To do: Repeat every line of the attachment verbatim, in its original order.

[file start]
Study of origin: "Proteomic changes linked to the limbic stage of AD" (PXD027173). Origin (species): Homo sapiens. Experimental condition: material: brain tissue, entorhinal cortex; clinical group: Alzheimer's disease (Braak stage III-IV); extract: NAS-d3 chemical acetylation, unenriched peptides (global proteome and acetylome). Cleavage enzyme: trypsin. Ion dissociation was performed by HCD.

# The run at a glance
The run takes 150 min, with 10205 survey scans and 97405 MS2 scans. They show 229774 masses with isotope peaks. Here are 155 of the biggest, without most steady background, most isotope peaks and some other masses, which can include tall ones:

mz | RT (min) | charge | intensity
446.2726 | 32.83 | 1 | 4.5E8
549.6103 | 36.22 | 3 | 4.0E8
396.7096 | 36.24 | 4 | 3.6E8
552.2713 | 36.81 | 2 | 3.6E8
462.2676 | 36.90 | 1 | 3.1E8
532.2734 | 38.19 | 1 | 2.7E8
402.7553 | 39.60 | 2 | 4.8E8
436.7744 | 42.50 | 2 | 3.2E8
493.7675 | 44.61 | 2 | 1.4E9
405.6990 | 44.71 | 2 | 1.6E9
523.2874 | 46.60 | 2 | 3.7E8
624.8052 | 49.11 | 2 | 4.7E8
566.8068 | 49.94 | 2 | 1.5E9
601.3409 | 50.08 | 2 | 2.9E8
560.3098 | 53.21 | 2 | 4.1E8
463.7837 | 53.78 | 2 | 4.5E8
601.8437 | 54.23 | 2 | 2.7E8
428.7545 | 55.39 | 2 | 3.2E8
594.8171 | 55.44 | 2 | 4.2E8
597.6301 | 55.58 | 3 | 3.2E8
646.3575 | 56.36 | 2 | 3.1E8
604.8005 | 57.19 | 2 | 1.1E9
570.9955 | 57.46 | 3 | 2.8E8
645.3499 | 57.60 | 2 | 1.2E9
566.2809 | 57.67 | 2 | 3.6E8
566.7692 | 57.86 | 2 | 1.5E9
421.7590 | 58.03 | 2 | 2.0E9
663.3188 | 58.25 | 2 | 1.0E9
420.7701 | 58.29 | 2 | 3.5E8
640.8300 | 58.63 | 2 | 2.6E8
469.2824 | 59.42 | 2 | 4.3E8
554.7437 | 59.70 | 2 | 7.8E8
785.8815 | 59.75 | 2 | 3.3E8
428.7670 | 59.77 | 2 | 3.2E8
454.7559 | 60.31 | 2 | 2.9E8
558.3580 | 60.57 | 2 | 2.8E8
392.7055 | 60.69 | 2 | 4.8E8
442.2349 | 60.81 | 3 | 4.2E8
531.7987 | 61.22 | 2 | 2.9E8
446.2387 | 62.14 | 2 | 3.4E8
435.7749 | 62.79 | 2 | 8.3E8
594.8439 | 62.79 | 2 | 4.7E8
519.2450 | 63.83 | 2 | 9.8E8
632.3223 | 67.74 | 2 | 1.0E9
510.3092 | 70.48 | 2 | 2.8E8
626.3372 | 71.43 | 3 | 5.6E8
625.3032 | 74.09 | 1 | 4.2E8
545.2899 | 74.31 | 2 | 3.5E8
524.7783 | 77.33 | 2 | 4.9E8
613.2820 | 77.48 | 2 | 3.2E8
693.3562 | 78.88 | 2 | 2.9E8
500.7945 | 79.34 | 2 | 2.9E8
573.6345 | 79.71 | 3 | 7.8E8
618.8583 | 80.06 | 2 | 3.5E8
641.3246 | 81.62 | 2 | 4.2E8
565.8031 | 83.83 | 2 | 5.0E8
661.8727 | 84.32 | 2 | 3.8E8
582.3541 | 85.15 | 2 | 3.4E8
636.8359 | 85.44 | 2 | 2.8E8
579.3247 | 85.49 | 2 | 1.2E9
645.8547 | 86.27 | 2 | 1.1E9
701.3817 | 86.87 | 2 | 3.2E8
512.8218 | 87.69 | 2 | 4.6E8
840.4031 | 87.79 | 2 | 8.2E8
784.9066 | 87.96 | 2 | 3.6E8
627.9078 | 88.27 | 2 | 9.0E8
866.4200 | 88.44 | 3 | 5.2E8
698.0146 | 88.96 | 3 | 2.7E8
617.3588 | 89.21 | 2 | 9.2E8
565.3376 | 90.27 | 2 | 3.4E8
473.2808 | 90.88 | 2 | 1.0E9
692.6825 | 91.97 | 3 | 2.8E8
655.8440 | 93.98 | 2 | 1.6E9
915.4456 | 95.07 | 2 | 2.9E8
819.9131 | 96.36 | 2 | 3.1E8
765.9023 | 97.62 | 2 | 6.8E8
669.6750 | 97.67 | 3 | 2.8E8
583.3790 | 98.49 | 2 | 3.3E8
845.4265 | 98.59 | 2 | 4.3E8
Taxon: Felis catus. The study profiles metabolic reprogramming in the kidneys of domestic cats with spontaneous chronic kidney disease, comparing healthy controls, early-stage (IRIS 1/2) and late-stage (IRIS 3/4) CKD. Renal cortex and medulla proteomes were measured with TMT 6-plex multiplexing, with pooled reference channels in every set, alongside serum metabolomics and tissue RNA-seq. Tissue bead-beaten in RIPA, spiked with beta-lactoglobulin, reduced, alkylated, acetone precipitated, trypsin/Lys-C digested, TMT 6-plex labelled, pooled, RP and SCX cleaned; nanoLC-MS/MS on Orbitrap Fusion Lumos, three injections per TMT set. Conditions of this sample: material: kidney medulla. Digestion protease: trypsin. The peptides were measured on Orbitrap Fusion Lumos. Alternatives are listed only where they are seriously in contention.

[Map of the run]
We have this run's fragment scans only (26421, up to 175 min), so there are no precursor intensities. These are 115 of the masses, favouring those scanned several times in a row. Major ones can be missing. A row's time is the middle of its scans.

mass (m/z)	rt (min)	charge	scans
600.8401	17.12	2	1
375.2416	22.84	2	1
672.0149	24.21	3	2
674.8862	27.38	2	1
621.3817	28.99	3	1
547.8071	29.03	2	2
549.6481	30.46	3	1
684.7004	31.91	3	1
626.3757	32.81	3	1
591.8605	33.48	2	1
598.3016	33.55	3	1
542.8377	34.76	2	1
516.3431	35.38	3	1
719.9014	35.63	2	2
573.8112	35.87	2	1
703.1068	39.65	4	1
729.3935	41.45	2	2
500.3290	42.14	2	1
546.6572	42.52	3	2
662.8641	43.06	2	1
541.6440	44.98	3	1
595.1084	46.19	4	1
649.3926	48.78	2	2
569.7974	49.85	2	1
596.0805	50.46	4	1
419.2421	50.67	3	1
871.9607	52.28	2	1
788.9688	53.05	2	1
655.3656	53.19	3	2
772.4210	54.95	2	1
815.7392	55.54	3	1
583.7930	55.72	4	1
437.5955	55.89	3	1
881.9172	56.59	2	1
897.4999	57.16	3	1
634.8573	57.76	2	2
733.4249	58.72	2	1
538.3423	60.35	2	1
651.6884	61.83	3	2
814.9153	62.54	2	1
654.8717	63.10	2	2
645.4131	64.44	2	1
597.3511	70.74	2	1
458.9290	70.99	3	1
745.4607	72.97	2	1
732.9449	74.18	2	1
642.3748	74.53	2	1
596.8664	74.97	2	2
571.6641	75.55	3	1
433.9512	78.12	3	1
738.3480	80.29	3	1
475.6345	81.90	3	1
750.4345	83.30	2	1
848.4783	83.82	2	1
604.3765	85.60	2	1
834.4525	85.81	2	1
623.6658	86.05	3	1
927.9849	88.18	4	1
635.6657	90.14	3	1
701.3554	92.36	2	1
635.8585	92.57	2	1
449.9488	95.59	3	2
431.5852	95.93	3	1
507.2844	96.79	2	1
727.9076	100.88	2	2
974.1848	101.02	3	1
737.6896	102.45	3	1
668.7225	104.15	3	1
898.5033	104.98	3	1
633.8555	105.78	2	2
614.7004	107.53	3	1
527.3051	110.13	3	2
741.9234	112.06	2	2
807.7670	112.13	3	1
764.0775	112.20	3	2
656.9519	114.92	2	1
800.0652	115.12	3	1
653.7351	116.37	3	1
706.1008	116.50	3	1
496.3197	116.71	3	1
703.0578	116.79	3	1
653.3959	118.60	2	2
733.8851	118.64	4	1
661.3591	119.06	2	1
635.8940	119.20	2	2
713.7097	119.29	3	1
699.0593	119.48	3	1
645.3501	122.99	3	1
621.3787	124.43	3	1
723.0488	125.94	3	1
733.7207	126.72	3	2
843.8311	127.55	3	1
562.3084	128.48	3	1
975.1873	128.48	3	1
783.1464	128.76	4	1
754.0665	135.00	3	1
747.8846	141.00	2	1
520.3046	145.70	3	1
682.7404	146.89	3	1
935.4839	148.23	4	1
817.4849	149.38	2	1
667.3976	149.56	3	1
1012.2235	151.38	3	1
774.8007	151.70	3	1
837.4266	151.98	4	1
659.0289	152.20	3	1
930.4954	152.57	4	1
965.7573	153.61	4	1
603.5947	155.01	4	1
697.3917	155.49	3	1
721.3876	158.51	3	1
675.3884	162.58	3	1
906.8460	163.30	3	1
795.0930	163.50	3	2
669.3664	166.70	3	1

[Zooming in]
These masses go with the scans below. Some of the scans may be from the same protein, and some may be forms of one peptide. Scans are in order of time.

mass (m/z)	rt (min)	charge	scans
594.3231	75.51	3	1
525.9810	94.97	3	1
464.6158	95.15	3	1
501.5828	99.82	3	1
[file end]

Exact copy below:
Study of origin: "Proteomic changes linked to the limbic stage of AD" (PXD027173). Origin (species): Homo sapiens. Experimental condition: material: brain tissue, entorhinal cortex; clinical group: Alzheimer's disease (Braak stage III-IV); extract: NAS-d3 chemical acetylation, unenriched peptides (global proteome and acetylome). Cleavage enzyme: trypsin. Ion dissociation was performed by HCD.

# The run at a glance
The run takes 150 min, with 10205 survey scans and 97405 MS2 scans. They show 229774 masses with isotope peaks. Here are 155 of the biggest, without most steady background, most isotope peaks and some other masses, which can include tall ones:

mz | RT (min) | charge | intensity
446.2726 | 32.83 | 1 | 4.5E8
549.6103 | 36.22 | 3 | 4.0E8
396.7096 | 36.24 | 4 | 3.6E8
552.2713 | 36.81 | 2 | 3.6E8
462.2676 | 36.90 | 1 | 3.1E8
532.2734 | 38.19 | 1 | 2.7E8
402.7553 | 39.60 | 2 | 4.8E8
436.7744 | 42.50 | 2 | 3.2E8
493.7675 | 44.61 | 2 | 1.4E9
405.6990 | 44.71 | 2 | 1.6E9
523.2874 | 46.60 | 2 | 3.7E8
624.8052 | 49.11 | 2 | 4.7E8
566.8068 | 49.94 | 2 | 1.5E9
601.3409 | 50.08 | 2 | 2.9E8
560.3098 | 53.21 | 2 | 4.1E8
463.7837 | 53.78 | 2 | 4.5E8
601.8437 | 54.23 | 2 | 2.7E8
428.7545 | 55.39 | 2 | 3.2E8
594.8171 | 55.44 | 2 | 4.2E8
597.6301 | 55.58 | 3 | 3.2E8
646.3575 | 56.36 | 2 | 3.1E8
604.8005 | 57.19 | 2 | 1.1E9
570.9955 | 57.46 | 3 | 2.8E8
645.3499 | 57.60 | 2 | 1.2E9
566.2809 | 57.67 | 2 | 3.6E8
566.7692 | 57.86 | 2 | 1.5E9
421.7590 | 58.03 | 2 | 2.0E9
663.3188 | 58.25 | 2 | 1.0E9
420.7701 | 58.29 | 2 | 3.5E8
640.8300 | 58.63 | 2 | 2.6E8
469.2824 | 59.42 | 2 | 4.3E8
554.7437 | 59.70 | 2 | 7.8E8
785.8815 | 59.75 | 2 | 3.3E8
428.7670 | 59.77 | 2 | 3.2E8
454.7559 | 60.31 | 2 | 2.9E8
558.3580 | 60.57 | 2 | 2.8E8
392.7055 | 60.69 | 2 | 4.8E8
442.2349 | 60.81 | 3 | 4.2E8
531.7987 | 61.22 | 2 | 2.9E8
446.2387 | 62.14 | 2 | 3.4E8
435.7749 | 62.79 | 2 | 8.3E8
594.8439 | 62.79 | 2 | 4.7E8
519.2450 | 63.83 | 2 | 9.8E8
632.3223 | 67.74 | 2 | 1.0E9
510.3092 | 70.48 | 2 | 2.8E8
626.3372 | 71.43 | 3 | 5.6E8
625.3032 | 74.09 | 1 | 4.2E8
545.2899 | 74.31 | 2 | 3.5E8
524.7783 | 77.33 | 2 | 4.9E8
613.2820 | 77.48 | 2 | 3.2E8
693.3562 | 78.88 | 2 | 2.9E8
500.7945 | 79.34 | 2 | 2.9E8
573.6345 | 79.71 | 3 | 7.8E8
618.8583 | 80.06 | 2 | 3.5E8
641.3246 | 81.62 | 2 | 4.2E8
565.8031 | 83.83 | 2 | 5.0E8
661.8727 | 84.32 | 2 | 3.8E8
582.3541 | 85.15 | 2 | 3.4E8
636.8359 | 85.44 | 2 | 2.8E8
579.3247 | 85.49 | 2 | 1.2E9
645.8547 | 86.27 | 2 | 1.1E9
701.3817 | 86.87 | 2 | 3.2E8
512.8218 | 87.69 | 2 | 4.6E8
840.4031 | 87.79 | 2 | 8.2E8
784.9066 | 87.96 | 2 | 3.6E8
627.9078 | 88.27 | 2 | 9.0E8
866.4200 | 88.44 | 3 | 5.2E8
698.0146 | 88.96 | 3 | 2.7E8
617.3588 | 89.21 | 2 | 9.2E8
565.3376 | 90.27 | 2 | 3.4E8
473.2808 | 90.88 | 2 | 1.0E9
692.6825 | 91.97 | 3 | 2.8E8
655.8440 | 93.98 | 2 | 1.6E9
915.4456 | 95.07 | 2 | 2.9E8
819.9131 | 96.36 | 2 | 3.1E8
765.9023 | 97.62 | 2 | 6.8E8
669.6750 | 97.67 | 3 | 2.8E8
583.3790 | 98.49 | 2 | 3.3E8
845.4265 | 98.59 | 2 | 4.3E8
Taxon: Felis catus. The study profiles metabolic reprogramming in the kidneys of domestic cats with spontaneous chronic kidney disease, comparing healthy controls, early-stage (IRIS 1/2) and late-stage (IRIS 3/4) CKD. Renal cortex and medulla proteomes were measured with TMT 6-plex multiplexing, with pooled reference channels in every set, alongside serum metabolomics and tissue RNA-seq. Tissue bead-beaten in RIPA, spiked with beta-lactoglobulin, reduced, alkylated, acetone precipitated, trypsin/Lys-C digested, TMT 6-plex labelled, pooled, RP and SCX cleaned; nanoLC-MS/MS on Orbitrap Fusion Lumos, three injections per TMT set. Conditions of this sample: material: kidney medulla. Digestion protease: trypsin. The peptides were measured on Orbitrap Fusion Lumos. Alternatives are listed only where they are seriously in contention.

[Map of the run]
We have this run's fragment scans only (26421, up to 175 min), so there are no precursor intensities. These are 115 of the masses, favouring those scanned several times in a row. Major ones can be missing. A row's time is the middle of its scans.

mass (m/z)	rt (min)	charge	scans
600.8401	17.12	2	1
375.2416	22.84	2	1
672.0149	24.21	3	2
674.8862	27.38	2	1
621.3817	28.99	3	1
547.8071	29.03	2	2
549.6481	30.46	3	1
684.7004	31.91	3	1
626.3757	32.81	3	1
591.8605	33.48	2	1
598.3016	33.55	3	1
542.8377	34.76	2	1
516.3431	35.38	3	1
719.9014	35.63	2	2
573.8112	35.87	2	1
703.1068	39.65	4	1
729.3935	41.45	2	2
500.3290	42.14	2	1
546.6572	42.52	3	2
662.8641	43.06	2	1
541.6440	44.98	3	1
595.1084	46.19	4	1
649.3926	48.78	2	2
569.7974	49.85	2	1
596.0805	50.46	4	1
419.2421	50.67	3	1
871.9607	52.28	2	1
788.9688	53.05	2	1
655.3656	53.19	3	2
772.4210	54.95	2	1
815.7392	55.54	3	1
583.7930	55.72	4	1
437.5955	55.89	3	1
881.9172	56.59	2	1
897.4999	57.16	3	1
634.8573	57.76	2	2
733.4249	58.72	2	1
538.3423	60.35	2	1
651.6884	61.83	3	2
814.9153	62.54	2	1
654.8717	63.10	2	2
645.4131	64.44	2	1
597.3511	70.74	2	1
458.9290	70.99	3	1
745.4607	72.97	2	1
732.9449	74.18	2	1
642.3748	74.53	2	1
596.8664	74.97	2	2
571.6641	75.55	3	1
433.9512	78.12	3	1
738.3480	80.29	3	1
475.6345	81.90	3	1
750.4345	83.30	2	1
848.4783	83.82	2	1
604.3765	85.60	2	1
834.4525	85.81	2	1
623.6658	86.05	3	1
927.9849	88.18	4	1
635.6657	90.14	3	1
701.3554	92.36	2	1
635.8585	92.57	2	1
449.9488	95.59	3	2
431.5852	95.93	3	1
507.2844	96.79	2	1
727.9076	100.88	2	2
974.1848	101.02	3	1
737.6896	102.45	3	1
668.7225	104.15	3	1
898.5033	104.98	3	1
633.8555	105.78	2	2
614.7004	107.53	3	1
527.3051	110.13	3	2
741.9234	112.06	2	2
807.7670	112.13	3	1
764.0775	112.20	3	2
656.9519	114.92	2	1
800.0652	115.12	3	1
653.7351	116.37	3	1
706.1008	116.50	3	1
496.3197	116.71	3	1
703.0578	116.79	3	1
653.3959	118.60	2	2
733.8851	118.64	4	1
661.3591	119.06	2	1
635.8940	119.20	2	2
713.7097	119.29	3	1
699.0593	119.48	3	1
645.3501	122.99	3	1
621.3787	124.43	3	1
723.0488	125.94	3	1
733.7207	126.72	3	2
843.8311	127.55	3	1
562.3084	128.48	3	1
975.1873	128.48	3	1
783.1464	128.76	4	1
754.0665	135.00	3	1
747.8846	141.00	2	1
520.3046	145.70	3	1
682.7404	146.89	3	1
935.4839	148.23	4	1
817.4849	149.38	2	1
667.3976	149.56	3	1
1012.2235	151.38	3	1
774.8007	151.70	3	1
837.4266	151.98	4	1
659.0289	152.20	3	1
930.4954	152.57	4	1
965.7573	153.61	4	1
603.5947	155.01	4	1
697.3917	155.49	3	1
721.3876	158.51	3	1
675.3884	162.58	3	1
906.8460	163.30	3	1
795.0930	163.50	3	2
669.3664	166.70	3	1

[Zooming in]
These masses go with the scans below. Some of the scans may be from the same protein, and some may be forms of one peptide. Scans are in order of time.

mass (m/z)	rt (min)	charge	scans
594.3231	75.51	3	1
525.9810	94.97	3	1
464.6158	95.15	3	1
501.5828	99.82	3	1